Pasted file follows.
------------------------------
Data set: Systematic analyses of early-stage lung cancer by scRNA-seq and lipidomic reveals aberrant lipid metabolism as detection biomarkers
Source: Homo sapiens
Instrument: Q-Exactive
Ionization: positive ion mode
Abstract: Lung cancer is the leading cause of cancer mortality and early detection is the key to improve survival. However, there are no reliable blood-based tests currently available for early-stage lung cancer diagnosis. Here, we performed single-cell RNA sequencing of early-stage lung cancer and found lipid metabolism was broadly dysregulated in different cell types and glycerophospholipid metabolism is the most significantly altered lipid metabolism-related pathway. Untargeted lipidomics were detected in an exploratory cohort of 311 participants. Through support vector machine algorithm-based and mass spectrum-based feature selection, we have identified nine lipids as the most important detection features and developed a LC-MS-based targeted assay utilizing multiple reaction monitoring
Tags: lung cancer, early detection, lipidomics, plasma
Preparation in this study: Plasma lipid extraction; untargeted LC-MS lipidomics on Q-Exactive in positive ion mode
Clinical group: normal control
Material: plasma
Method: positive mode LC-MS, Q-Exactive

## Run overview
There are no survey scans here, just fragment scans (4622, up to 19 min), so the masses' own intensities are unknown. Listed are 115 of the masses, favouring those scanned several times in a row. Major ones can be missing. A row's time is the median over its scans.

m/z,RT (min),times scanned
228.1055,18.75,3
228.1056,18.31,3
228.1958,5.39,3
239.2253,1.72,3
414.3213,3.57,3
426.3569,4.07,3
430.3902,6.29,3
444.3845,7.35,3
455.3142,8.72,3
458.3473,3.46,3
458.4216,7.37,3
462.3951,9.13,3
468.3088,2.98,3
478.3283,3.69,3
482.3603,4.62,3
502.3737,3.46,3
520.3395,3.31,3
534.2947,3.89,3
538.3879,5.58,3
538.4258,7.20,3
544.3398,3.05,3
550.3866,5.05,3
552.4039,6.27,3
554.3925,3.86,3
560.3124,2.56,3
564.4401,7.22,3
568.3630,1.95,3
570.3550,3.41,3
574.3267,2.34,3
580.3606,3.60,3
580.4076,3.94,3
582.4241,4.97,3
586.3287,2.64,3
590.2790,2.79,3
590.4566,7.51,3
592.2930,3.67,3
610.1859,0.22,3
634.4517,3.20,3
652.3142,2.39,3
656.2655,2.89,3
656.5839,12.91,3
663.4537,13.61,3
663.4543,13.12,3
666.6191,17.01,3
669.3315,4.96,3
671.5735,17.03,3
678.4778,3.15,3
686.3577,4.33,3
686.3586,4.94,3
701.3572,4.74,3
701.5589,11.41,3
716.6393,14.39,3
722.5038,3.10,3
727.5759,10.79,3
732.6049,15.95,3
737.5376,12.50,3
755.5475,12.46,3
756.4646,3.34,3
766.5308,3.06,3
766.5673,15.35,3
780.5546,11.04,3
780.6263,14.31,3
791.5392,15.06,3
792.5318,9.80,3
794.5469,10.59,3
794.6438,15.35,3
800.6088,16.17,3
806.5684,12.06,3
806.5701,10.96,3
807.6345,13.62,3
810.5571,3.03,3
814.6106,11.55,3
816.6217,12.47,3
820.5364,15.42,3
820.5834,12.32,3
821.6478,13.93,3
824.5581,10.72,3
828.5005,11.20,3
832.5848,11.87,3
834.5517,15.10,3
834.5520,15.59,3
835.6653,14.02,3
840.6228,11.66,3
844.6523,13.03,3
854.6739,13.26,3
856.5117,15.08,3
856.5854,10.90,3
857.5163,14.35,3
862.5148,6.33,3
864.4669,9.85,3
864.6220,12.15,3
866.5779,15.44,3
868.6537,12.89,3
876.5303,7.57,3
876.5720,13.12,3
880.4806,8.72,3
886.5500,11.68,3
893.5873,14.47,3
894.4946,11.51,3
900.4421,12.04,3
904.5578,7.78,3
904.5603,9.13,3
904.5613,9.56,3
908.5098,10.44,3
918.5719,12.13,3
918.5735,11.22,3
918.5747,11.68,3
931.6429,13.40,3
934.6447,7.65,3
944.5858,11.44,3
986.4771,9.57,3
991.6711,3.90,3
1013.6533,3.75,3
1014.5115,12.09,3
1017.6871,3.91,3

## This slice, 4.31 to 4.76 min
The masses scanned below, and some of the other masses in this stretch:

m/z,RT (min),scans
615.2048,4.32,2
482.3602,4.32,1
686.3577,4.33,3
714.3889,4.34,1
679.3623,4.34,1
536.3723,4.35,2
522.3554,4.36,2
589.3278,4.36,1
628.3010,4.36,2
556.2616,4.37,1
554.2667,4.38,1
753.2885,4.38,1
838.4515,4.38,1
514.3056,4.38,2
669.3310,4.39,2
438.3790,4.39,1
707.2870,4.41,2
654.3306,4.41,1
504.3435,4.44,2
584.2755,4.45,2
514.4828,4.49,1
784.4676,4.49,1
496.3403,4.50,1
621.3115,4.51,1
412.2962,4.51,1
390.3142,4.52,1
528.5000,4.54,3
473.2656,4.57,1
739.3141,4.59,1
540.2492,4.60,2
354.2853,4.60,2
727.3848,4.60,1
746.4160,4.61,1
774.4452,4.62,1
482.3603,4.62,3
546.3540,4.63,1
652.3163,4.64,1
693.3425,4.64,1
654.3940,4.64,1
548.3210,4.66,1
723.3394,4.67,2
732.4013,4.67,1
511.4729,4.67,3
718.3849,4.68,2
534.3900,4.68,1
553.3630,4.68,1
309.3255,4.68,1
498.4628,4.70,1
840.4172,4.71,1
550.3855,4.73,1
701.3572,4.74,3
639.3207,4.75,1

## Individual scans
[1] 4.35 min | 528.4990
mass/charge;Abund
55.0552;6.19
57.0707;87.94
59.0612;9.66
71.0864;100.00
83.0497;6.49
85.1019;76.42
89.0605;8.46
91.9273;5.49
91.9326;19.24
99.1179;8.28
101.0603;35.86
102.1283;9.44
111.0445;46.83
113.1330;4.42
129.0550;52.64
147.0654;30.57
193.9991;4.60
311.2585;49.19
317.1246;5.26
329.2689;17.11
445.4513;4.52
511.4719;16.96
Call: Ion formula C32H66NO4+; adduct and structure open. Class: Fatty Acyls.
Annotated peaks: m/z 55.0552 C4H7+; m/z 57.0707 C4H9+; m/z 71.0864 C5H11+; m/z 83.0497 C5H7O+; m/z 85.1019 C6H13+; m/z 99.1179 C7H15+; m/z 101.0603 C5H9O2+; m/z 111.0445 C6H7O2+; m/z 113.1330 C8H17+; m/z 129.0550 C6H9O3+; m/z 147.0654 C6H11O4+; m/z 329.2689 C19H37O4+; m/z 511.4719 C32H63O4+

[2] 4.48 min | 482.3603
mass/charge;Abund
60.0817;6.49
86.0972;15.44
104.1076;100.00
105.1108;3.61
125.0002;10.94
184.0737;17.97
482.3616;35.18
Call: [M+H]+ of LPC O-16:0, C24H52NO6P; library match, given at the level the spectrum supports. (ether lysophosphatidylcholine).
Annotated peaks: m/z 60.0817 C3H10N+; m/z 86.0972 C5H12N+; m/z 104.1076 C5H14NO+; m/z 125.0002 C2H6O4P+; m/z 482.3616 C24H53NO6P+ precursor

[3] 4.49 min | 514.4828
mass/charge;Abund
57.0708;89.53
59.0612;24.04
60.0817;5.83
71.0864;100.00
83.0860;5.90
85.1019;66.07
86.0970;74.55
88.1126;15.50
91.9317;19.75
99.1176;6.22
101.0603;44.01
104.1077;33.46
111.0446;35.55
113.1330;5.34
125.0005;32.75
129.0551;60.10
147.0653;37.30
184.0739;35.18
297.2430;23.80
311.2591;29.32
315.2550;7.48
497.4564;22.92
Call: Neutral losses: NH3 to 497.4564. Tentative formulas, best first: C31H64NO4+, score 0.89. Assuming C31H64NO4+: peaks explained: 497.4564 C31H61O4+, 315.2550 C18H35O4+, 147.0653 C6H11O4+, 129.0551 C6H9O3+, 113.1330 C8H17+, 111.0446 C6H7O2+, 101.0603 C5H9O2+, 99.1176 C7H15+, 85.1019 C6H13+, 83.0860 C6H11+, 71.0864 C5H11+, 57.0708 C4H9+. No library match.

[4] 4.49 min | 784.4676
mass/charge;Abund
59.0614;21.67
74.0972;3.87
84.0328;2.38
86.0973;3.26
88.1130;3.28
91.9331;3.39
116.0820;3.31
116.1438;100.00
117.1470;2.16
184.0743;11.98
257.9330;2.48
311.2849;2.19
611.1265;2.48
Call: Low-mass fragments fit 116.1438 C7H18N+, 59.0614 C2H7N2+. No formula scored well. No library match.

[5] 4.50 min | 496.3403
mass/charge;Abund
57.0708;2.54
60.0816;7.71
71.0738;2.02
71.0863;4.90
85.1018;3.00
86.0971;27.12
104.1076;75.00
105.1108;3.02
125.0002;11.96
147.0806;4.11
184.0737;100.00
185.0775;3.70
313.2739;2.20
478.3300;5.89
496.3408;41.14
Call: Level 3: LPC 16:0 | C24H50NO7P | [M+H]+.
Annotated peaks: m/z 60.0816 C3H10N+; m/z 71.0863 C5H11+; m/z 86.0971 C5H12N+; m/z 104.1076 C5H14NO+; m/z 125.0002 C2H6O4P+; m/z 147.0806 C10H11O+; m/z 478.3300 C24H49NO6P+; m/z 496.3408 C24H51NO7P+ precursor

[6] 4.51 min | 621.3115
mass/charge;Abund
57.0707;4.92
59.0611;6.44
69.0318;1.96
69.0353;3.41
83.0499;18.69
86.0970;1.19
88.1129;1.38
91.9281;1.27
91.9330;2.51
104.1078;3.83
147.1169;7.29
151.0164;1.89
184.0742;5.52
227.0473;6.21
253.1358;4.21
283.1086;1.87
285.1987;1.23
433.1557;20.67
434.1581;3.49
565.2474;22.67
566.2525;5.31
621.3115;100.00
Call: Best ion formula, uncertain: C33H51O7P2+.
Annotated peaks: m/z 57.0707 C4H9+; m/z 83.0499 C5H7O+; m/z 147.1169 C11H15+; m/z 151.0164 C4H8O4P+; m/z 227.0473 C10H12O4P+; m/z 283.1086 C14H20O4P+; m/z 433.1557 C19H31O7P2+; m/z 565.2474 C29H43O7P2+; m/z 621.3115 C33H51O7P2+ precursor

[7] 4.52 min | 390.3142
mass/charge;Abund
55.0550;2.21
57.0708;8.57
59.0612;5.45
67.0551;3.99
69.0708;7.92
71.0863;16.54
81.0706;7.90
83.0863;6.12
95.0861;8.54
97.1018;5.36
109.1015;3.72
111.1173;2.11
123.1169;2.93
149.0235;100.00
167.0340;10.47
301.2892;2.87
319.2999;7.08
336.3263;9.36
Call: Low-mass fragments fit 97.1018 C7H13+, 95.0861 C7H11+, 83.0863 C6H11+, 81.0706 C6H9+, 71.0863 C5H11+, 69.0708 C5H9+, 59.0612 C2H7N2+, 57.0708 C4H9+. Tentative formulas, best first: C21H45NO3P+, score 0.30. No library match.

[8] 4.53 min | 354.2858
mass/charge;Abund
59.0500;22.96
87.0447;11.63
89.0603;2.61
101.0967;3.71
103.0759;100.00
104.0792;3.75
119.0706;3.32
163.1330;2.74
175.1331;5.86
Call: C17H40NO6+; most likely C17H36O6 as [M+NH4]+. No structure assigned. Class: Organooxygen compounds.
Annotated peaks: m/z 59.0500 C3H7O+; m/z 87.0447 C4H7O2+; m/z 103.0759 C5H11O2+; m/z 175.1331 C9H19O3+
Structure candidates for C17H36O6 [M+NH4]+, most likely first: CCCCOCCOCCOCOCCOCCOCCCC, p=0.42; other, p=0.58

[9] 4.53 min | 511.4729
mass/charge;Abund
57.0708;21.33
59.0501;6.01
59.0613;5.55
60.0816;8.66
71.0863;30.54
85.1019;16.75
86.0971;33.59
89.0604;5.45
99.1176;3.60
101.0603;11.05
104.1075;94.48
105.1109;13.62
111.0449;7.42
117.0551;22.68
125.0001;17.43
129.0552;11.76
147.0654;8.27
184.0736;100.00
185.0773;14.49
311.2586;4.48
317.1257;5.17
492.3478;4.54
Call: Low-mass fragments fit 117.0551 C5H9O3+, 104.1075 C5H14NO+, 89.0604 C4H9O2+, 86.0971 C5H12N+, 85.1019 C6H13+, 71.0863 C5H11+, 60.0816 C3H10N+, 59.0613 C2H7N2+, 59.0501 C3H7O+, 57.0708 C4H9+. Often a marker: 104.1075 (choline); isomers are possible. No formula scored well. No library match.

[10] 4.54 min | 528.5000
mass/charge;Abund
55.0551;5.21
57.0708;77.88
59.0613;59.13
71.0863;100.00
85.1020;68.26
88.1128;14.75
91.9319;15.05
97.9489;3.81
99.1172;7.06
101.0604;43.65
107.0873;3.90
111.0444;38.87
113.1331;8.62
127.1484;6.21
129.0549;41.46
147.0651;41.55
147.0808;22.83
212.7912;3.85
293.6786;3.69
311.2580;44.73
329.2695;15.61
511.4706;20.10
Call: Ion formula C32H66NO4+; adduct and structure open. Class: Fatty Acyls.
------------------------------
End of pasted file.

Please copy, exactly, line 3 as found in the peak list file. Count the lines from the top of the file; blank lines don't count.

Instrument: Q-Exactive